We may be through the worst of the economic downturn, but economic issues are still at the forefront. How can pastoral leaders address these issues from the pulpit on an ongoing basis?
People get economic news every day, via newspaper, radio, TV and online. It's vital to present an alternative view of economic reality, one founded in Scripture and the values of our faith. We'll never make a 20-minute sermon equal the news barrage, but the relationship preachers have with their people can help increase the impact. And you can't affect how people apply their faith to economic realities if you never preach or teach about them.
Here are some tips for preaching about economic matters:
• Be curious yourself about the economy. Don't get too anxious about what you see and hear in the media. That will infect your preaching
• Stand with the congregation as one who needs to hear the message of hope and challenge from the Scriptures, rather than over against them as one who is telling them what they ought to do.
• Do it more often. The Bible is full of texts which address economic matters. If you use the lectionary, pay attention to these texts as they come along. If you don't, simply try a brief series using some of Jesus' teaching about money.
• Ask some thoughtful, mature members for input - before and/or after the sermon.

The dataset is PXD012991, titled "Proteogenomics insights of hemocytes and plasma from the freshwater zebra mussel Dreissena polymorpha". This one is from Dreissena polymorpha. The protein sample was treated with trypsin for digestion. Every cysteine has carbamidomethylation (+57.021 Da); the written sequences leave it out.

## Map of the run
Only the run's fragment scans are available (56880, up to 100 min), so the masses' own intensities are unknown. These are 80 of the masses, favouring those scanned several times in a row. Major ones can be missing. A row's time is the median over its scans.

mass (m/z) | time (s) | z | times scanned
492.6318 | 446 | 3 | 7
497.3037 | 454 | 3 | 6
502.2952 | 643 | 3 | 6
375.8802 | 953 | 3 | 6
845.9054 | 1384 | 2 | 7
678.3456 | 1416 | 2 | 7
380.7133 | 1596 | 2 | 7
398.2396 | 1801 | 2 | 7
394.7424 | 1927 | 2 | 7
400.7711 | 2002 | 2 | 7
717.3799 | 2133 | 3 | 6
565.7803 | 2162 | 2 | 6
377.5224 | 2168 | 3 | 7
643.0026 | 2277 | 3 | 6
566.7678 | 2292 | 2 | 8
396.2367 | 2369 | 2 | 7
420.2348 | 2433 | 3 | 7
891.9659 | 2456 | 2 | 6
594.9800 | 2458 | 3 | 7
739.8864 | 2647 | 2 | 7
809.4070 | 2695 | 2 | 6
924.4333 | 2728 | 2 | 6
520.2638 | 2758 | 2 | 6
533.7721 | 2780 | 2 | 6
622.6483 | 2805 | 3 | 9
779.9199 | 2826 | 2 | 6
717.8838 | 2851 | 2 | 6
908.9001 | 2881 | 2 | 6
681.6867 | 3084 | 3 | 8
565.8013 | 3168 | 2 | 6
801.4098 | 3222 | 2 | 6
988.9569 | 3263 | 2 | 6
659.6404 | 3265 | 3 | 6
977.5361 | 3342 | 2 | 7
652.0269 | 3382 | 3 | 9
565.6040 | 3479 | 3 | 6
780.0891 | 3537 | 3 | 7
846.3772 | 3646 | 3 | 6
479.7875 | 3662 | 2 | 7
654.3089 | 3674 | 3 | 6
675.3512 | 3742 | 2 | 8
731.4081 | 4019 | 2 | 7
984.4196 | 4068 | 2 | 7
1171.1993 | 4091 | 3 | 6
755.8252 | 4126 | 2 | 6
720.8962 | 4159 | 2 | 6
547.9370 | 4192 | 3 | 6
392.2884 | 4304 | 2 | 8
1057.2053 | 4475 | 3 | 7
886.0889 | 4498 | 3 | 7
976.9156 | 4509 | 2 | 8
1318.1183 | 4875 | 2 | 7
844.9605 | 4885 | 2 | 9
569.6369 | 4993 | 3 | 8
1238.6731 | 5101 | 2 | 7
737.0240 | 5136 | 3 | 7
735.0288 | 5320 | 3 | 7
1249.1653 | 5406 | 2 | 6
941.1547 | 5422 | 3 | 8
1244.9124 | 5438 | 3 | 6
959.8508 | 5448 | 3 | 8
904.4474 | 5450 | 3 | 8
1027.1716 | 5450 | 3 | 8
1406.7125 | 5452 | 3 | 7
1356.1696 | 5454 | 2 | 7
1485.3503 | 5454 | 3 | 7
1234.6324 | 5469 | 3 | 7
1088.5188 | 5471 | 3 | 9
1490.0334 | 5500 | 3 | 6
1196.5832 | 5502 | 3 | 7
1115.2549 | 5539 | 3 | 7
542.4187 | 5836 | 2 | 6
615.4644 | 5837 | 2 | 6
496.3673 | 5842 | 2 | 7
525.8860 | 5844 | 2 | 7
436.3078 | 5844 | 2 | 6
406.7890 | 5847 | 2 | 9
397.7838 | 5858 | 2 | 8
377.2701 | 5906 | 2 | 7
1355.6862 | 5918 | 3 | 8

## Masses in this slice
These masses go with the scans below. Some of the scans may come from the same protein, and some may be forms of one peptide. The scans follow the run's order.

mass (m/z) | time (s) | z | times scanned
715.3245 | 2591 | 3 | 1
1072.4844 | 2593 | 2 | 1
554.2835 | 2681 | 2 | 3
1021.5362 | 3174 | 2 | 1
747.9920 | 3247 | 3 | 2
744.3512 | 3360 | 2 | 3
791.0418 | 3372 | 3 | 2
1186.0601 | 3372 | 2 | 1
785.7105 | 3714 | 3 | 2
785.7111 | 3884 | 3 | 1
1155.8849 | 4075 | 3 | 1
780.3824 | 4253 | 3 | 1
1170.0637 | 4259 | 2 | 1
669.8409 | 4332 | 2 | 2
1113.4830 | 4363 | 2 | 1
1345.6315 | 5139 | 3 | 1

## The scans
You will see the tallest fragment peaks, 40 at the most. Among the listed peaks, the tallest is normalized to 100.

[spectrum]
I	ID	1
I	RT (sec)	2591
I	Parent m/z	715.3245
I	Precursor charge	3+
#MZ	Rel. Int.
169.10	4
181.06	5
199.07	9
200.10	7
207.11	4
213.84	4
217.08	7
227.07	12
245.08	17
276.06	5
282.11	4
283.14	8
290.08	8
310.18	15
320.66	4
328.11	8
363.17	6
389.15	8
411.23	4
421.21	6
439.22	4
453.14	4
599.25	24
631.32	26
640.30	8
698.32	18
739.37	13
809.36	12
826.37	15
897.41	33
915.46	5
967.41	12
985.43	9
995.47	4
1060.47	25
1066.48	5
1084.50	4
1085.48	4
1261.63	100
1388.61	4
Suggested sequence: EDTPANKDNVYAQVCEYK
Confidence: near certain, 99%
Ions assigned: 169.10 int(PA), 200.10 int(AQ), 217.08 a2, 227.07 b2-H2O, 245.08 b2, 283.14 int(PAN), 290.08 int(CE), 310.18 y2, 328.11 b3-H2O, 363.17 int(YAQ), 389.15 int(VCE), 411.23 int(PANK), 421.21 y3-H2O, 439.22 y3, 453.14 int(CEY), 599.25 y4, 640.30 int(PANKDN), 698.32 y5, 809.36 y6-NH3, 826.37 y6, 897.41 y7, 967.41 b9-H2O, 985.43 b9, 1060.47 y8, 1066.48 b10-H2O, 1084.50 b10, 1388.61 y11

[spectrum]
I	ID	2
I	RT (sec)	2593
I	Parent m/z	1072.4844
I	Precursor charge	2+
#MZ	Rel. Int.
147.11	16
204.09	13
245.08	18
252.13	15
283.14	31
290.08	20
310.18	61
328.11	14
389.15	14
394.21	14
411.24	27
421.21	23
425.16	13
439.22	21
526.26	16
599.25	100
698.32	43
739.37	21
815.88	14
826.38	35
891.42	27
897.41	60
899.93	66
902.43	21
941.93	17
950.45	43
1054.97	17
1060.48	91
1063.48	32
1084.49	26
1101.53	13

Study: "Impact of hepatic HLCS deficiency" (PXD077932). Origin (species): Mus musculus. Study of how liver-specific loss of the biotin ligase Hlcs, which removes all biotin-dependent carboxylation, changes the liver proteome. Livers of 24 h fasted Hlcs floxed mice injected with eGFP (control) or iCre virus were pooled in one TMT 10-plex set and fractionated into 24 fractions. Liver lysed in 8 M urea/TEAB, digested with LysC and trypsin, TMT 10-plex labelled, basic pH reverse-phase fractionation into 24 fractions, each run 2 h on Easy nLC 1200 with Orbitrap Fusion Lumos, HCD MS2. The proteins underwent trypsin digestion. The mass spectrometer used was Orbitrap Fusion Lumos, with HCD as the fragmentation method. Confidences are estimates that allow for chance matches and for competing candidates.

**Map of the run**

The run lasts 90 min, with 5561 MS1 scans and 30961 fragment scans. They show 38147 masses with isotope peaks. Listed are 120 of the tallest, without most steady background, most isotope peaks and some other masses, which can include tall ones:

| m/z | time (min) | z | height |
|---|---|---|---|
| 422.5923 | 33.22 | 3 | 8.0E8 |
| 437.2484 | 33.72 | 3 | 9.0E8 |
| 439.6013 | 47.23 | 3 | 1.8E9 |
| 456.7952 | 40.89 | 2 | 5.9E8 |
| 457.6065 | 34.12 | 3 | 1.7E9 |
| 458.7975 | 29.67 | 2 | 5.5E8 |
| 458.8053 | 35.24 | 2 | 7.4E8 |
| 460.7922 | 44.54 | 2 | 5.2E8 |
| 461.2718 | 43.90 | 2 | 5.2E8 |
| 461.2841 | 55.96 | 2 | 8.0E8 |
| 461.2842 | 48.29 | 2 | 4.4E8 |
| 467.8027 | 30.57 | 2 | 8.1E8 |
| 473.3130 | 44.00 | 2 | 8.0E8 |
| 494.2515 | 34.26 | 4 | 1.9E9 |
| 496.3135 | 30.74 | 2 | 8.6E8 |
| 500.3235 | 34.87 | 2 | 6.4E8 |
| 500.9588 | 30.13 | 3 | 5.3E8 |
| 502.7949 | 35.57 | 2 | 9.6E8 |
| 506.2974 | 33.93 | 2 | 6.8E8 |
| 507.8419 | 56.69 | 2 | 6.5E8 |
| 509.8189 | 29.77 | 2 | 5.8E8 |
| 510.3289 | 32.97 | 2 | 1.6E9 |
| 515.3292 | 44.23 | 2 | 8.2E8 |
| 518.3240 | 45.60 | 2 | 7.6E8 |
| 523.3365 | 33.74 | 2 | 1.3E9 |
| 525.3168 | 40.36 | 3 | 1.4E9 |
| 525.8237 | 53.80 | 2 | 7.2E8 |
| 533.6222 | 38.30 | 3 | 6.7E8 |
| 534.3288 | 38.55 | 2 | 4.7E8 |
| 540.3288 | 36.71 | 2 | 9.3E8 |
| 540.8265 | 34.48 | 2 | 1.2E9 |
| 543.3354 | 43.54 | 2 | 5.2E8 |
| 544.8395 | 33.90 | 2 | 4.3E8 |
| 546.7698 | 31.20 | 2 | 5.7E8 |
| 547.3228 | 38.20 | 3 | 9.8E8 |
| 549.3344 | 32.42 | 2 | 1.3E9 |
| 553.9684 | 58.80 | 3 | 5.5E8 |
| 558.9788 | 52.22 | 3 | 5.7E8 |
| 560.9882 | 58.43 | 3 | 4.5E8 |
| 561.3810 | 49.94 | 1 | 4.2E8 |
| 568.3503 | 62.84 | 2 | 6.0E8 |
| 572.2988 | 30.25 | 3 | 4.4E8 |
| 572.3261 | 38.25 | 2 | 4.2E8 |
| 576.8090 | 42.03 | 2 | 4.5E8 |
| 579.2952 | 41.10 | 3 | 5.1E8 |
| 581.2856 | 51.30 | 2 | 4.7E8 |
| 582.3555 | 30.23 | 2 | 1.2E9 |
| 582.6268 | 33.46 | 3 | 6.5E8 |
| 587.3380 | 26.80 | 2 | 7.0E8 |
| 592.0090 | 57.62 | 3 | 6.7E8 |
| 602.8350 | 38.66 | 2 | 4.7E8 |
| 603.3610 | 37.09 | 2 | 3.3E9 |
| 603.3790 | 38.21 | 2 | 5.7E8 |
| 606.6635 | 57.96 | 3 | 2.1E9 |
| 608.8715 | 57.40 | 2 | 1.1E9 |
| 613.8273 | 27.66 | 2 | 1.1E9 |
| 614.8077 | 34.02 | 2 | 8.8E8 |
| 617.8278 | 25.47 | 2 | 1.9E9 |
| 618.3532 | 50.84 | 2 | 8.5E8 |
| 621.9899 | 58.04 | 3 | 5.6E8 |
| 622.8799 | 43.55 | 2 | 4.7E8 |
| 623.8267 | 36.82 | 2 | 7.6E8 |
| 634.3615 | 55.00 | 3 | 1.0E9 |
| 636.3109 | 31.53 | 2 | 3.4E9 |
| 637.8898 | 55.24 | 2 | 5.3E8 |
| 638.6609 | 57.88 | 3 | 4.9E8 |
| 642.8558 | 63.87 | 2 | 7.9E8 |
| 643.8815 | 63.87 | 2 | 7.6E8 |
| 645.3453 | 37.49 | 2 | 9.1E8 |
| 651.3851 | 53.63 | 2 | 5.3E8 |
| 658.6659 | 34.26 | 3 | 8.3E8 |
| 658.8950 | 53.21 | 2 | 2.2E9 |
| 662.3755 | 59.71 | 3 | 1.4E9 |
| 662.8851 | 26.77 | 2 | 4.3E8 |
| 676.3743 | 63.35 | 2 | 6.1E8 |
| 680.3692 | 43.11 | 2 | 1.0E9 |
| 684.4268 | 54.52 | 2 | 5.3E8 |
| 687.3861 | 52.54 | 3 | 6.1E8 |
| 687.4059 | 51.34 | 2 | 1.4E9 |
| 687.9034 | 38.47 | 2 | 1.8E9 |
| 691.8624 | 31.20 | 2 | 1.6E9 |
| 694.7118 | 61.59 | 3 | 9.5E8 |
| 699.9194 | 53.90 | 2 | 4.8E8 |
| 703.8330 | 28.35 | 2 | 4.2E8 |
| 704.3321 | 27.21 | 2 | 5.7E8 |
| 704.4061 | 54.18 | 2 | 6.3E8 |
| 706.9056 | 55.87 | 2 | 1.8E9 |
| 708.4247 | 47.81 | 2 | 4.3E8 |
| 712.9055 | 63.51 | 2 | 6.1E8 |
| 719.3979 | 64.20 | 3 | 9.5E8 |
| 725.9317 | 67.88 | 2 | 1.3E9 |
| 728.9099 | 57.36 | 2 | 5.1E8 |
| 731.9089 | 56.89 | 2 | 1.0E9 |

• Remember that you don't have to be a financial expert (or even have your own financial house entirely in order) to reflect on these matters. You can be honest and say, I don't completely understand these questions, but I'm working to get clearer. I do believe the Bible offers wisdom that can help us navigate these choppy economic waters.
Matthew Tennant offers an assessment of the issues at hand in his book, Preaching in Plenty and in Want (Judson, 2011), and he suggests four areas for the message of preaching:
1. The fallacy of prosperity: "The challenge to ministers is to slowly and gently help people read their Bibles outside of the paradigm of the American dream."
2. Current events: "When ministers hear a news story and truly absorb the current event and understand its implications; they can be in a better position to form a response shaped in faith..."
3. Simple living: "the sermon can function as an alternative voice to the constant clatter of calls for increased spending."
4. Preaching as a source of hope. "Hope is central to all preaching, regardless of the economy, but hope is especially important when relating God to the economy."
Preaching from this list of four could be a fine preaching series. Preaching, among other things, is an ongoing experiment in self-definition. What do you think about faith and the economy, and how might you say that from pulpit?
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